Denmark is set to become the first country to ban per- and polyfluoroalkyl (PFAS) chemicals from food packaging.
PFAS is used in paper and cardboard to repel water and grease and comes into contact with food.
However, in a ban proposal issued by Denmark’s Veterinary and Food Administration, Food Minister Mogens Jensen said he wishes to ban the chemical from July 2020.
“I do not want to accept the risk of harmful fluorinated substances migrating from the packaging and into our food. These substances represent such a health problem that we can longer wait for the EU,” said Jensen.
Further, the Minister noted the chemicals are ‘very different to break down in the environment’ and ‘accumulate in humans and animals’.
‘It is time that Ireland’s relationship with alcohol was addressed’
Ireland has submitted a draft regulation to the European Commission that aims to limit promotions that incentivise alcohol consumption.
The regulation covers the promotion and selling arrangement of alcohol products. As of 1 September 2020, Ireland is seeking to ban the sale of reduced price – or free of charge – alcohol.
The draft is founded on the recognition that alcohol is ‘not an ordinary grocery product’. “It is time that Ireland’s relationship with alcohol
was addressed. Alcohol is a drug and one which has real risks and harms associated with it and as such, should not be a subject of promotional activity,” noted the government.
By restricting access to alcohol products through promotions or loyalty card programmes, the regulations align with the objectives of the Public Health (Alcohol) Act 2018, which are to:
- Reduce alcohol consumption to 9.1l of pure alcohol per person per annum by 2020;
- Delay the initiation of alcohol consumption by children and young people;
- Reduce the harms caused by the misuse of alcohol; and
- Regulate the supply and price of alcohol in order to minimise the possibility and incidence of alcohol-related harm.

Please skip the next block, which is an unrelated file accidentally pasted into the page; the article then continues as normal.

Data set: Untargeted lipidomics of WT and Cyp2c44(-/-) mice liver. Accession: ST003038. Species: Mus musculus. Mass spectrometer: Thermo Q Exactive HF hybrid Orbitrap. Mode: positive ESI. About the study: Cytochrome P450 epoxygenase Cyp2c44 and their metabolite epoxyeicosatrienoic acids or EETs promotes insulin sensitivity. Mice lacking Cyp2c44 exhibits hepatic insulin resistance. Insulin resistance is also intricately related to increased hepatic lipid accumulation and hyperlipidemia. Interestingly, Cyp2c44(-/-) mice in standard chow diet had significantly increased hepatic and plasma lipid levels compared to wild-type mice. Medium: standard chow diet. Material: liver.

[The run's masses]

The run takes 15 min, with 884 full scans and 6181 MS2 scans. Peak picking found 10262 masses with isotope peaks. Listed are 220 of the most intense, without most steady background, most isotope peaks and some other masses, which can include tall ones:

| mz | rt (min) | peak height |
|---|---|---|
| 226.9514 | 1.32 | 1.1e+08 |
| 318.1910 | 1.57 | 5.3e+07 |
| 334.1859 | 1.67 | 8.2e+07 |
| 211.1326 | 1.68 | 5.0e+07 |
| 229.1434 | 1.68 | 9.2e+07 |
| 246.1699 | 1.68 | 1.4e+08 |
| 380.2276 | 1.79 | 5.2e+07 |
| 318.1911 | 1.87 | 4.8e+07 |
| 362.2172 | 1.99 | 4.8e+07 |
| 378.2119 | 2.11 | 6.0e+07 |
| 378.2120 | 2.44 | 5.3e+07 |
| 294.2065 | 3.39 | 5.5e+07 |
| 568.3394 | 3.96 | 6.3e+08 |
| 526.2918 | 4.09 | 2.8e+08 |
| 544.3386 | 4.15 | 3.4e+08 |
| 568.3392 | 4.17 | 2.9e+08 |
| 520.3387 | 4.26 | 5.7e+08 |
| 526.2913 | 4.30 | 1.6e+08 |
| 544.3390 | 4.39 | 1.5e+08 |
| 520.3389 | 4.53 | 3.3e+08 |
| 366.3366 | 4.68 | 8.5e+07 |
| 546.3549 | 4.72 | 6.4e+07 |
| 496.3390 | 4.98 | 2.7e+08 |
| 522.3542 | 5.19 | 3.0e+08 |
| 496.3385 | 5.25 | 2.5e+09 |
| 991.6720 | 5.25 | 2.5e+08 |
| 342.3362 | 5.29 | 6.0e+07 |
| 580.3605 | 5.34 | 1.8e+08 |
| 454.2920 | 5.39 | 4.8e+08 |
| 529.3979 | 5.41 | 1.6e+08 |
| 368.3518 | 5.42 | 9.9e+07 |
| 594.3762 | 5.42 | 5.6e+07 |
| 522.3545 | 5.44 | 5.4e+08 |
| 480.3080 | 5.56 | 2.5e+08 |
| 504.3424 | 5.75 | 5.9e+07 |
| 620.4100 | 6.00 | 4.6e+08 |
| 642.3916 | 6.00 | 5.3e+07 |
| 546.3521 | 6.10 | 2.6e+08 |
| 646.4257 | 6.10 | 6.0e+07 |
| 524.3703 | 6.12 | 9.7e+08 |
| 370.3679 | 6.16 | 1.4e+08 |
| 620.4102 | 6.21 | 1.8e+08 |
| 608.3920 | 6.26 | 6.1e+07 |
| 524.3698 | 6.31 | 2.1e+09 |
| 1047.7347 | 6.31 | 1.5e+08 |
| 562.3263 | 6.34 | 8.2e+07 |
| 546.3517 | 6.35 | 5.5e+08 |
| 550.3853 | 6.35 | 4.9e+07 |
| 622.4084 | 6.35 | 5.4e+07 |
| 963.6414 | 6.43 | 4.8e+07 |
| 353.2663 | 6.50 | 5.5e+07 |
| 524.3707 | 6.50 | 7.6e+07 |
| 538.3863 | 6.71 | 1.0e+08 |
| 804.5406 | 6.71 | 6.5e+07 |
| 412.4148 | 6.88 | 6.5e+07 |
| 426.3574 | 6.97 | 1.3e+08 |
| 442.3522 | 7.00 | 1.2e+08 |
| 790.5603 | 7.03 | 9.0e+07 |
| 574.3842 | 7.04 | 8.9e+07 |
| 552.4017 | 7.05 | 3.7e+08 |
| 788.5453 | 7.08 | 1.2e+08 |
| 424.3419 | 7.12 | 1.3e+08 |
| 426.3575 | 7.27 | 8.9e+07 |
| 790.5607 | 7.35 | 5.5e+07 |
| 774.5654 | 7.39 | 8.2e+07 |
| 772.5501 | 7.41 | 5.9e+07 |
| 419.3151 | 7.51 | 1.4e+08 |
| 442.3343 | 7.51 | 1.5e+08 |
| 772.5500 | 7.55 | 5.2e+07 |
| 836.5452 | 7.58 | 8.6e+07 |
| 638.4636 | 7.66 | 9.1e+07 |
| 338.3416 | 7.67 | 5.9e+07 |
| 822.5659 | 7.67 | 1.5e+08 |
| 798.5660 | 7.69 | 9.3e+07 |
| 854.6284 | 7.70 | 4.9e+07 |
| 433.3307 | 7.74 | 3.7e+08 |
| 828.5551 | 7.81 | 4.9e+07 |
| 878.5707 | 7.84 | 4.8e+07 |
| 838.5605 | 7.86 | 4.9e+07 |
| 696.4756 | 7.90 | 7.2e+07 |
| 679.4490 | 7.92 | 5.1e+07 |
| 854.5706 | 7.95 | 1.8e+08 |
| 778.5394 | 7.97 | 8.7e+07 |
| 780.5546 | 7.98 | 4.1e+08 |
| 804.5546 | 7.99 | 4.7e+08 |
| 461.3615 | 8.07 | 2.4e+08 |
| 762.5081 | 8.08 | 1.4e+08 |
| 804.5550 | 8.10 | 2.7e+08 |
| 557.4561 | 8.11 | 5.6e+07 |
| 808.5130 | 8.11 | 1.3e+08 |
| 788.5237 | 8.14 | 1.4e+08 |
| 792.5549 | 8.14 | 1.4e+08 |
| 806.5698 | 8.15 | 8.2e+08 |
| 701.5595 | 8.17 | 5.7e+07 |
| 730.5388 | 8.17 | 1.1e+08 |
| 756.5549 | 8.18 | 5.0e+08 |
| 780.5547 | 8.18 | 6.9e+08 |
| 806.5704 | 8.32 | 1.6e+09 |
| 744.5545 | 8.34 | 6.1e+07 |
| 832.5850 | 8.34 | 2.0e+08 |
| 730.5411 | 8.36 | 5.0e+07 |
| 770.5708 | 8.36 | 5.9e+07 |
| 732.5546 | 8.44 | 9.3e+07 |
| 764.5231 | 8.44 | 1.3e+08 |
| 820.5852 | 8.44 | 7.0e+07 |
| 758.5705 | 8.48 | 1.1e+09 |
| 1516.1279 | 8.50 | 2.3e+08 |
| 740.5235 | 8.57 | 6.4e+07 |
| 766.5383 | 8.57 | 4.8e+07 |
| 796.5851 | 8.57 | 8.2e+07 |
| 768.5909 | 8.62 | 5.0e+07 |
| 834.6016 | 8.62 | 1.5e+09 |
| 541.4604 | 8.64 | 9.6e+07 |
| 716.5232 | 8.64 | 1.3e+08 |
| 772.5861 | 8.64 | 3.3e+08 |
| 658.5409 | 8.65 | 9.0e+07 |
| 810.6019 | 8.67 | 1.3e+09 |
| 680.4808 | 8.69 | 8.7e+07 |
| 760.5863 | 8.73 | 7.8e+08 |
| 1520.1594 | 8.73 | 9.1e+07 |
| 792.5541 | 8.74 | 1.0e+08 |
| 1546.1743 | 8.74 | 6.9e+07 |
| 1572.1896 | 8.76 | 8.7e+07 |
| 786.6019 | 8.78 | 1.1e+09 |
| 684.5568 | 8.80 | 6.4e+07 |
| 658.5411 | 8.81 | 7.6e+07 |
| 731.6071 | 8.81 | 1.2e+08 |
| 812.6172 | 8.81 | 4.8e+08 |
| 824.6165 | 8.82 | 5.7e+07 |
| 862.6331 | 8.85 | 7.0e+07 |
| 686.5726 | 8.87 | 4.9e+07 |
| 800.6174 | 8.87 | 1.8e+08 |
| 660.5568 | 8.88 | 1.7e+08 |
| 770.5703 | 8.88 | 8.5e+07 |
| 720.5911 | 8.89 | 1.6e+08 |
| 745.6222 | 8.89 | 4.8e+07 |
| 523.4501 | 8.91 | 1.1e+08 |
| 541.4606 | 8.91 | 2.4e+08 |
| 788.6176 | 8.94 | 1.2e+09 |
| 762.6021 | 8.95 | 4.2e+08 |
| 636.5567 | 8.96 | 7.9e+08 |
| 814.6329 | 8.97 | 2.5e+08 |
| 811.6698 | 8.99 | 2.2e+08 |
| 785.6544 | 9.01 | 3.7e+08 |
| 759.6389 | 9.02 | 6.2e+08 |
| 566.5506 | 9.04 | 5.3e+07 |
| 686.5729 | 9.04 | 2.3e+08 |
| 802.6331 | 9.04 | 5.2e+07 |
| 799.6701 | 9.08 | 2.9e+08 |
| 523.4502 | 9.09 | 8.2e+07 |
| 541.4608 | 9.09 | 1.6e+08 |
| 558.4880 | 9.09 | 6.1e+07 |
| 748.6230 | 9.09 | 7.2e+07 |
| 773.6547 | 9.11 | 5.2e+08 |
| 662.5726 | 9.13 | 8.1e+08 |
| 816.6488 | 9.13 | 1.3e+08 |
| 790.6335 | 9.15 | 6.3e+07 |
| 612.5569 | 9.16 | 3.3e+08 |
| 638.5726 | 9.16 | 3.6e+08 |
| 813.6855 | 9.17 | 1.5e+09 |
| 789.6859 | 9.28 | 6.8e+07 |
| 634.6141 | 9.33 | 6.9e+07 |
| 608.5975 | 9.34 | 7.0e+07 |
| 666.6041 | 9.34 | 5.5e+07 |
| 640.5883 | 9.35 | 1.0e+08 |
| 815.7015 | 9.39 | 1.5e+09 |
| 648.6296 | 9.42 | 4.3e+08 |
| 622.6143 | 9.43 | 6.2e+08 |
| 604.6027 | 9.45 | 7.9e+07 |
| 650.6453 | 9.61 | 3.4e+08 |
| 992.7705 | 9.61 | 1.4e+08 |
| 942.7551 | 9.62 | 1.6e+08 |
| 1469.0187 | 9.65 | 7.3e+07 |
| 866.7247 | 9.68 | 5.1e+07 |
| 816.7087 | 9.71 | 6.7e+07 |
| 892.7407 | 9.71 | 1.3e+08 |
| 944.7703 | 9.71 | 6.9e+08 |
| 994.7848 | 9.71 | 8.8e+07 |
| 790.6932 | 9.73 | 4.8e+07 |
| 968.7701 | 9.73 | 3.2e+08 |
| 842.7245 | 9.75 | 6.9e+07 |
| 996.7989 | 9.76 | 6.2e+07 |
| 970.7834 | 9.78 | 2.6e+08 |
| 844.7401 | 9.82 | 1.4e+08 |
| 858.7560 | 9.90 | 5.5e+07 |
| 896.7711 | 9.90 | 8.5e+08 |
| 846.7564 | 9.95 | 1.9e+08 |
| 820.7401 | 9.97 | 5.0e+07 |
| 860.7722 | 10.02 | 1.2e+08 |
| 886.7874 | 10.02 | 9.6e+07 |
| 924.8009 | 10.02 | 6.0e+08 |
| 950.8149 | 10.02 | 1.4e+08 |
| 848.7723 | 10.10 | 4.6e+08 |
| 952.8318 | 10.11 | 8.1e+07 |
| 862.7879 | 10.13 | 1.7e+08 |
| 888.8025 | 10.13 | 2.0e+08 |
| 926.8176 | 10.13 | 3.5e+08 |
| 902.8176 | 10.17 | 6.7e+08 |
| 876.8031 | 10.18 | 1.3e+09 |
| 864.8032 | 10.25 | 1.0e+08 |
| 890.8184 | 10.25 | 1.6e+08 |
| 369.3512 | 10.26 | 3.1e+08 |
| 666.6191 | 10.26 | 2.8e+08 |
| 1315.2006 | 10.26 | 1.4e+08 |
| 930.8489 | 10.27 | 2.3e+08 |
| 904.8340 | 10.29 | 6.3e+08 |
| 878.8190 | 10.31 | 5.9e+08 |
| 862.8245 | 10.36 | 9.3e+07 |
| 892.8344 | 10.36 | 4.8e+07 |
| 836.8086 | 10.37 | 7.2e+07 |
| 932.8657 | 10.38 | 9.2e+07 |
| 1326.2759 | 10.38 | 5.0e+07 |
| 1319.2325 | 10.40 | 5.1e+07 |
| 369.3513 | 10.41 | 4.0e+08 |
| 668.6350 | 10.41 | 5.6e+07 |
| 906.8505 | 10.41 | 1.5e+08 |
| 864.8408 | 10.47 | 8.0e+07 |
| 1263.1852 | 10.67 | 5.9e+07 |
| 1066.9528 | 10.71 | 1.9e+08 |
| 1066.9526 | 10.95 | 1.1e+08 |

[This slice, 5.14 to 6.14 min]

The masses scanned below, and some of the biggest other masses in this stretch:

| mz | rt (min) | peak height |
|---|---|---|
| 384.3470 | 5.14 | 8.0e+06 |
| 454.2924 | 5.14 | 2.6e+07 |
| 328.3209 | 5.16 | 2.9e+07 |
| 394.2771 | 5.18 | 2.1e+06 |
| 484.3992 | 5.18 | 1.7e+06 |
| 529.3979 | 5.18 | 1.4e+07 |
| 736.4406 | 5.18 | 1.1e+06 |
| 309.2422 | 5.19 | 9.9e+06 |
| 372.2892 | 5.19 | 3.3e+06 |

Germany to ban glyphosate in 2023
The glyphosate debate continues as the German government agrees to ban the controversial weedkiller in 2023.
The ban is part of an insect conservation programme from Environment Minister Svenja Schulze, Germany’s public international broadcaster, Deutsche Well (DW), reported.
The government plans to initially prohibit the use of glyphosate – first developed and marketed by US agribusiness giant Monsanto under the brand name Roundup – in domestic gardens and allotments, and near farmers’ fields.
Whether the use of glyphosate poses a health risk to humans is much debated. In 2015, the World Health Organization (WHO)’s cancer agency, the International Agency for Research on Cancer (IARC), issued a report concluding that glyphosate is ‘probably carcinogenic to humans’.
Subsequent studies by the European Food Safety Authority (EFSA) and the European Chemical Agency (ECHA) concluded that there is not enough evidence to support the link between glyphosate and cancer risk.
In the absence of an EU-wide ban on the chemical, individual Member States are starting to take action. Austria has already banned the chemical, and in France, mayors are attempting to limit its use in areas less than 150m from residential homes.
What’s in a name? A lot, if it's ‘mozzarella’
A new protection for the Mozzarella di Bufala Campana Protected Designation of Origin (PDO) has been established around the world.
And last week, the Consorzio Tutela Mozzarella di Bufala Campana, the US Dairy Export Council (USDEC) and the Consortium for Common Food Names (CCFN) approved free use of the generic term ‘mozzarella’.
As part of the agreement, the coalition sent a joint letter to the European Commission, as well as to the US and Italian governments, requesting they both uphold the decision to protect the name Mozzarella di Bufala and the free use of the term ‘mozzarella’.
The American Dairy Coalition (ADC) welcomed the agreement, saying that enforcing the GIs would mean US farmers wold need to label their cheese with unfamiliar names, and “impede the competition of US dairy products in global markets”.
A price for carbon to fight climate change
A European Citizens’ Initiative has requested the European Commission propose legislation to discourage the consumption of fossil fuels.
The legislation should also encourage energy saving and the use of renewable sources for fighting global warming and limiting temperature increase to 1.5°C, stated the group.
The Initiative’s scientific lead is Alberto Majocchi, professor of public finance at the University of Pavia, Italy. The Citizens’ Committee includes representatives from Science for Democracy, European Greens, among others.
The proposal, if approved, would introduce a minimum price on CO₂ emissions, starting from €50 per CO₂ tonne from 2020 up to €100 by 2025.
“At the same time, the proposal shall abolish the existing system of free allowances to EU polluters and introduce a border adjustment mechanism on non-EU imports, in such a way as to compensate for the lower pricing on CO₂ emissions in the exporting country.
The higher revenue deriving from carbon pricing shall be allocated to European policies that support energy saving and the use of renewable sources, and to the reduction of taxation on lower incomes,” noted the group.